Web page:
Below you’ll find our list of the best historical 4X games you can play on PC. For a long time, Civilization has been the standard bearer of 4X games, enjoining players to explore, expand, exploit, and exterminate in turn-based strategy. With Old World and Humankind joining the line up in 2021, 4X has some new ideas.
By getting rid of great leaders and starting players off from the same blank slate, Humankind offers a novel challenge to the 4X crown. But how do these games like Civilization compare with the best historical 4X games? Here’s our selection of the best 4X games on PC.
Old World develops from the Civilization scaffold to deliver a hex-based historical strategy that’s much easier to finish. Designer Soren Johnson is well placed to identify some of the shortcomings in games that never end – he designed Civilization IV.
One of Old World’s innovations is a resource called order. This checks the number of things you can do in a turn and adds a novel tension to the 4X game. You can, for example, run out of orders in an empire which lacks the sufficient number of administrative buildings. Where do your priorities lie – at home or abroad?
It is a bit more cumbersome than the Civilization games, with a user interface that will make getting to grips with its remixed systems slightly taxing. Its art is also less cartoonish, which some historical strategy fans will appreciate.
The fifth entry into the mainline Civilization series is over 10 years old and often available at cheap prices, which makes it an accessible entry-point into 4X historical strategy games. The original game serves as more of a platform on which to append its transformative expansions. With the expansions, Civilization V makes for a reliable 4X experience.
Players settle cities, irrigate fields and mine into mountains, then create military units to hold off attackers. Different research trees furnish new technologies and social improvements. Eventually it’s possible for the player to conquer the innocent neighbour nearby whose only crime is having uranium inside their borders.
Jon Shafer’s At The Gates
Civilization V lead designer Jon Shafer takes a cue from Sid Meier and affixes his name to the front of this historical 4X strategy. At The Gates has a narrower focus than Civilization, and for that matter it has a narrower budget, too. Funded by fans on Kickstarter, it’s ornamented with cheerful indie production values.
The player in At The Gates assumes the role of a lord trying to stitch a kingdom together after the collapse of the western Roman Empire. It’s more interested in economic development than vanquishing foes. And it’s slow, with turns that only account for half a month, and resources that are stretched thin across the map. At The Gates is for you if you ever thought a game of Civilization went too quickly.
City planners will delight at the fact that new wonders and districts in Civilization VI’s cities spill out into the surrounding countryside, necessitating some focus on how to distribute different tiles on the map. It’s one of several new features which generally iron out irritants present in Civ V. Support units can share tiles with other units now, for example.
The map the player explores and expands into also looks wonderful. In the early game, explored landscapes look like vivid oases on a sun-bleached canvas. The experience of folding back the map is one of the key components of the genre, and Civilization VI does it very nicely.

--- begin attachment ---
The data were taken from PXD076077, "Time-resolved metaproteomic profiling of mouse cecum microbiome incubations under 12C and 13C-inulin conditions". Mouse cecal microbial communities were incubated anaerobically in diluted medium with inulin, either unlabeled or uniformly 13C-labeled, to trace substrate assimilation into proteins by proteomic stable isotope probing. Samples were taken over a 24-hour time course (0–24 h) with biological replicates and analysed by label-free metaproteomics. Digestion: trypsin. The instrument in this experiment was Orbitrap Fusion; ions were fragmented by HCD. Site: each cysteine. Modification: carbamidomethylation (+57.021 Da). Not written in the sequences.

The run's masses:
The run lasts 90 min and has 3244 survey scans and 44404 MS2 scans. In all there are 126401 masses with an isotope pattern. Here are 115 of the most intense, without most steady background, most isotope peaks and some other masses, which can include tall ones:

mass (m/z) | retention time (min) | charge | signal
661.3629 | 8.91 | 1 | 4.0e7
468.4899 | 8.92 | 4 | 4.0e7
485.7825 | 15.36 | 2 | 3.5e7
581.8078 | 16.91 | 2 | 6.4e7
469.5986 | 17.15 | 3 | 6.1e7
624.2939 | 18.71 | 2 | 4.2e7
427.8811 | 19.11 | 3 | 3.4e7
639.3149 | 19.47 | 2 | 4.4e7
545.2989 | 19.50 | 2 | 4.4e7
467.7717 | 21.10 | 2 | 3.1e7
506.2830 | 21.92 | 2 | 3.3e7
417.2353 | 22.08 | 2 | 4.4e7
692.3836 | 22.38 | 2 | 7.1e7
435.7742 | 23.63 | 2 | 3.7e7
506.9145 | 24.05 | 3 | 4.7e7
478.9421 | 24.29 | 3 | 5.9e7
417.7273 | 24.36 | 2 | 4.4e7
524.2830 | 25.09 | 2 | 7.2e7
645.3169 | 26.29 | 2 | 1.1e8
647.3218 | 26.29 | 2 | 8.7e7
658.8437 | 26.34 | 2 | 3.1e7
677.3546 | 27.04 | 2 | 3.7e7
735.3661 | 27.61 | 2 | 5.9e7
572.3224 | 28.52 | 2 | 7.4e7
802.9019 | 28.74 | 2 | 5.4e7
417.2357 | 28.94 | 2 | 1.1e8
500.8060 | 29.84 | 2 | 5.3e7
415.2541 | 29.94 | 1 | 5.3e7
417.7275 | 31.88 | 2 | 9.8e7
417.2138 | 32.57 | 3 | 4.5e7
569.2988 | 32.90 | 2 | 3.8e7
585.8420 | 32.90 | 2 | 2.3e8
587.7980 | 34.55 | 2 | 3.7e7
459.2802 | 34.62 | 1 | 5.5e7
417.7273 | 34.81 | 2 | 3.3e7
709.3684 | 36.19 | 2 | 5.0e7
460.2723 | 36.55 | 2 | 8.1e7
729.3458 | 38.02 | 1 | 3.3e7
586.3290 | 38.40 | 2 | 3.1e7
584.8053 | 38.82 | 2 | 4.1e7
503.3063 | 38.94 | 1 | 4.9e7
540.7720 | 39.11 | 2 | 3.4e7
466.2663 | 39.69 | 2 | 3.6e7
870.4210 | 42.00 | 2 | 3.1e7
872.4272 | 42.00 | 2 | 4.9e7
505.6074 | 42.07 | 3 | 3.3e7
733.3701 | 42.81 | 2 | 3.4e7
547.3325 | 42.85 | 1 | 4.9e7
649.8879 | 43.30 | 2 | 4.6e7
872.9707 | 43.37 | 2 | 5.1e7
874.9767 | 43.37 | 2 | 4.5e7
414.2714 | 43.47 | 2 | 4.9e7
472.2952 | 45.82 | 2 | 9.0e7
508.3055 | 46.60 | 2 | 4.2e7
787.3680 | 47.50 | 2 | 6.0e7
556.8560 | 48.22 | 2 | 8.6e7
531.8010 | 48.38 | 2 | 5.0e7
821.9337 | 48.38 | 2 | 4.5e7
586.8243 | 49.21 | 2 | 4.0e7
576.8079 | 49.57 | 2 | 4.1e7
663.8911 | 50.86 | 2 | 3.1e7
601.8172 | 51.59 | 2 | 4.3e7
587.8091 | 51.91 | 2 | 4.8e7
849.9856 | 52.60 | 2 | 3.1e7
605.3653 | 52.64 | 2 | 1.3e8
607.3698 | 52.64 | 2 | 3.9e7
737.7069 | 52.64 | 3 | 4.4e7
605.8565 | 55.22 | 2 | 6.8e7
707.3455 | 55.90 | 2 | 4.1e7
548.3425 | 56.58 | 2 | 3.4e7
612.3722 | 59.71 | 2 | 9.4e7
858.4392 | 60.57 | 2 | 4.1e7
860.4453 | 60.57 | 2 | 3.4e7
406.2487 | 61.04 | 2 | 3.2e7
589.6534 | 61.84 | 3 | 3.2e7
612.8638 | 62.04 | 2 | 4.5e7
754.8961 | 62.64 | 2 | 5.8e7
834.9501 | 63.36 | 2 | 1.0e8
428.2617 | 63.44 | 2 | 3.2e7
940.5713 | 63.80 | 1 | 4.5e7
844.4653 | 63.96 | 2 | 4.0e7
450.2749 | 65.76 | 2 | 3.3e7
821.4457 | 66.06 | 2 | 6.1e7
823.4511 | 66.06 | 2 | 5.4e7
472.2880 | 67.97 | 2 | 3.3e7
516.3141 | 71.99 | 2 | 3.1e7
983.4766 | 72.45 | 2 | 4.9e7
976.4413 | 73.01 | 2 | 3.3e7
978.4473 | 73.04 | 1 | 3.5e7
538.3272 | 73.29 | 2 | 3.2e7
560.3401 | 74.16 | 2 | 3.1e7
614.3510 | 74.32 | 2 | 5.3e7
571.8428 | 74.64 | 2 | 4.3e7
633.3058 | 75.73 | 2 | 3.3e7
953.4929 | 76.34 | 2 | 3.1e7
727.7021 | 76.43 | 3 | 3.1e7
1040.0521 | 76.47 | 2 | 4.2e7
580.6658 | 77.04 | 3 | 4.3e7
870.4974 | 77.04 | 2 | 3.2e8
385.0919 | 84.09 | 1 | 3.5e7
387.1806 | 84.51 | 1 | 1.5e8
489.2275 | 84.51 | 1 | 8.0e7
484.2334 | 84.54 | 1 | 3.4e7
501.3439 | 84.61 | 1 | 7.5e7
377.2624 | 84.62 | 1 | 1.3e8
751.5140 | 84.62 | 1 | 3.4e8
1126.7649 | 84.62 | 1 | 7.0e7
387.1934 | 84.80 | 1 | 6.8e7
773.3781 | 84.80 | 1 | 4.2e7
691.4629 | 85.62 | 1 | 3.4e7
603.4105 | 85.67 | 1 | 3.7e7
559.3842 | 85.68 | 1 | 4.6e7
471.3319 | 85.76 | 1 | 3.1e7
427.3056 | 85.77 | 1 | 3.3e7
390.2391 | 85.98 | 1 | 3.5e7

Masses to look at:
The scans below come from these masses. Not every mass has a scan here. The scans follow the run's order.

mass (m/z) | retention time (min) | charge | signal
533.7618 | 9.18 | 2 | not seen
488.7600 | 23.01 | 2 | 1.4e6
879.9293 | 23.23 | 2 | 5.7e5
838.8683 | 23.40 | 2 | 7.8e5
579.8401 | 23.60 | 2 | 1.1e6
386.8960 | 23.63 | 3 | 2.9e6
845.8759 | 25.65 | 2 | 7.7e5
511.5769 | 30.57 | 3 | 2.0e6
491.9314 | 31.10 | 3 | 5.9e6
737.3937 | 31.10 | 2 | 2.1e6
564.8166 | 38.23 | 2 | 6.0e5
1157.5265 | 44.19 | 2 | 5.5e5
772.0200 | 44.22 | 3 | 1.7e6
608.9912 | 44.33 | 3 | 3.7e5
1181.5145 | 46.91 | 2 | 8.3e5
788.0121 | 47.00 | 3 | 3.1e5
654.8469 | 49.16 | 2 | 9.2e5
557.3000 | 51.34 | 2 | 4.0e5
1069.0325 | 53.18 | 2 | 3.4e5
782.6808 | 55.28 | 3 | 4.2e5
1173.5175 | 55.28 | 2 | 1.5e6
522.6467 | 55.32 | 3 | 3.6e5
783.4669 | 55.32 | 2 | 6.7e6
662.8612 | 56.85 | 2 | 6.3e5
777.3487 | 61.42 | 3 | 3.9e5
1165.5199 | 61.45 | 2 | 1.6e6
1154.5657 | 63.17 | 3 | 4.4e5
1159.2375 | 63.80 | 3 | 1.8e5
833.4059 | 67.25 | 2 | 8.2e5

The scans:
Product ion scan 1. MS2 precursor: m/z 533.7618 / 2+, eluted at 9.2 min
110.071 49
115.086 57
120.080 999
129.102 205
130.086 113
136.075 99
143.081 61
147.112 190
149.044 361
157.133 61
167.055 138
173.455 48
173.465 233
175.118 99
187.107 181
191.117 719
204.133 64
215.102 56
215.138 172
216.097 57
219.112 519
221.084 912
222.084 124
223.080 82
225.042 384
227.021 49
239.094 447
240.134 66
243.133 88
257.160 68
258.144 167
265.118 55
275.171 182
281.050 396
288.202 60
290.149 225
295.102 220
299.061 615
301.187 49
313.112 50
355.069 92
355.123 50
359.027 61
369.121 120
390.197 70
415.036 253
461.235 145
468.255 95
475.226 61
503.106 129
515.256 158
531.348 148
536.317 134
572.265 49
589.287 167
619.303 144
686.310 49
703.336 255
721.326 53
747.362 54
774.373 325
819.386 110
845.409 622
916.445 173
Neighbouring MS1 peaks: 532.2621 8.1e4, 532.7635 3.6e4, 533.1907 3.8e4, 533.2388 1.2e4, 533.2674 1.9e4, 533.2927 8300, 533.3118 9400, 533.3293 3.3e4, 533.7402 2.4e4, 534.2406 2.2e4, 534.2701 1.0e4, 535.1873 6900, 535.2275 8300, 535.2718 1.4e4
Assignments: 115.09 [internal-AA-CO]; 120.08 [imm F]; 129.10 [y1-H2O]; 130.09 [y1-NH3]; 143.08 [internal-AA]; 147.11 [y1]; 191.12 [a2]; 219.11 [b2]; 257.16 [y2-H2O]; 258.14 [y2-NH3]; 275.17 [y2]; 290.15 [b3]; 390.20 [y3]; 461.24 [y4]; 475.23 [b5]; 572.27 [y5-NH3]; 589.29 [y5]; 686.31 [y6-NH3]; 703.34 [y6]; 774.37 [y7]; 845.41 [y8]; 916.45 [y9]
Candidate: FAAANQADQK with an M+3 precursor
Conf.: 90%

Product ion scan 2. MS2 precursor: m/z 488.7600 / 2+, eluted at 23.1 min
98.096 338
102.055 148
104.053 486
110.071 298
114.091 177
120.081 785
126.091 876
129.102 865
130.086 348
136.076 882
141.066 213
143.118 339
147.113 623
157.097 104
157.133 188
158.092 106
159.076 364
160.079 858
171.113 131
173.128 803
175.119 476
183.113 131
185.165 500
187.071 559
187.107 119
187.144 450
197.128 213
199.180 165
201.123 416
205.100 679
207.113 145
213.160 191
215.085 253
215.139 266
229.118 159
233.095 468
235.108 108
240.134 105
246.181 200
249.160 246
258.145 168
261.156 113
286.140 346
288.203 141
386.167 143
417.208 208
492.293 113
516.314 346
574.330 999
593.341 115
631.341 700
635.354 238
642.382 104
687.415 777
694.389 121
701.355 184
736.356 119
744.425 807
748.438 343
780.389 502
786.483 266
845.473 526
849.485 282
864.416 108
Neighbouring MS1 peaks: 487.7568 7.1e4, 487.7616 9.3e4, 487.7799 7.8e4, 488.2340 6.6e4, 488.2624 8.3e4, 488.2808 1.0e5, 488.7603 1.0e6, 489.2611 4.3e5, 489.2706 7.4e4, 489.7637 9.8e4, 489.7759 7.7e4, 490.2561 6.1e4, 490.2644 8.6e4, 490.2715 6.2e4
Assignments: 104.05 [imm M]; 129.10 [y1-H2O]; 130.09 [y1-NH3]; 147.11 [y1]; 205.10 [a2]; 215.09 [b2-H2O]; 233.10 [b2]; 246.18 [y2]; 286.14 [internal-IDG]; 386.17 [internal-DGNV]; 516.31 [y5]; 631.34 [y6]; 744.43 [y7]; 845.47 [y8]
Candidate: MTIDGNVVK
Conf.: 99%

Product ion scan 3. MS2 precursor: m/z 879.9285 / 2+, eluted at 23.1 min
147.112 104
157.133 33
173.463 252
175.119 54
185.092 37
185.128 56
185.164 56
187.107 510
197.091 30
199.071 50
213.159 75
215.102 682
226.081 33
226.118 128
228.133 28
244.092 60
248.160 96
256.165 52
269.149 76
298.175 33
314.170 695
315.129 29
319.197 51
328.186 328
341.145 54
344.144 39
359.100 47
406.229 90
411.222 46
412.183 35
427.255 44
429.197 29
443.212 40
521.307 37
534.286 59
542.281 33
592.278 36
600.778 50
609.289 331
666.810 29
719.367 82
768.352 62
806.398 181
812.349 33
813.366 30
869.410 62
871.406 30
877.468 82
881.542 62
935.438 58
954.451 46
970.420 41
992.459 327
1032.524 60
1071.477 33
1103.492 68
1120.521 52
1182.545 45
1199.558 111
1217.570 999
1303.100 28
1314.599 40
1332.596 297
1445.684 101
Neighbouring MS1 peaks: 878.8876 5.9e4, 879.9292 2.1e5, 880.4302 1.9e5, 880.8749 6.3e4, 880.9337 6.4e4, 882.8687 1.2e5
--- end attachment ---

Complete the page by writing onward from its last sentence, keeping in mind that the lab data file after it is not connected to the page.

Its expansions, Rise and Fall and Gathering Storm, present worthy attempts to inject some more life into the late game. The most recent, Gathering Storm, introduces volcanoes and climate change-induced environmental effects to menace players’ ambitions. Civilization VI has a strong claim to being the best historical 4X game, and the overall best 4X game on PC.
Europa Universalis IV
Europa Universalis IV is a Paradox Interactive grand strategy game that is also effectively a 4X game. It can be intimidating, with complex systems that may lay beyond the reach of a first-timer.
On the other hand, it’s tremendously deep. We’ve included Europa Universalis IV in our list of the best historical strategy games.
What at first appears like an alternative vision of Total War: Three Kingdoms’s grand strategy is in fact a 4X game inspired by Chinese history. It largely plays like the 4Xs you know and love, however all players resolve their turns at the same time.
Coupled with its distinctive choice of setting, this element of surprise lends the game a unique place among historical 4X games like Civilization.
Imperiums: Greek Wars
Develop cities, build infrastructure and cultivate the land in Kube Games’ synthesis of historical grand strategy and 4X games. The game launches in 359 BC, as Philip II takes the throne. Set against warring states, Imperiums: Greek Wars intends to reflect an authentic picture of the political relations of states at the time, while opening up the floor for players to carve their own path.
It’s not terribly accessible and looks fairly dry, but its 4X blend makes it stand out against similar titles. It couples in tales such as the legends of the Golden Fleece and Gordian Knot into its mission structure, while it simplifies city development in a Civilization vein.
Having honed their 4X skills with the warmly received Endless Legend series, Amplitude took their next 4X title more directly onto Civilization’s turf. Humankind asks players to cultivate a distinctive human civilization by combining 60 different historical cultures in a sandbox approach less codified by the designers’ taxonomies of states and countries.
Humankind launched in August 2021 and has surfaced to pretty positive reviews. The influence of Civilization is clear in its general look and progression path, and maybe it doesn’t go far enough to differentiate itself from the 4X titan. What it changes, though, will make an interesting diversion for players who have scoured Civilization VI’s terrain.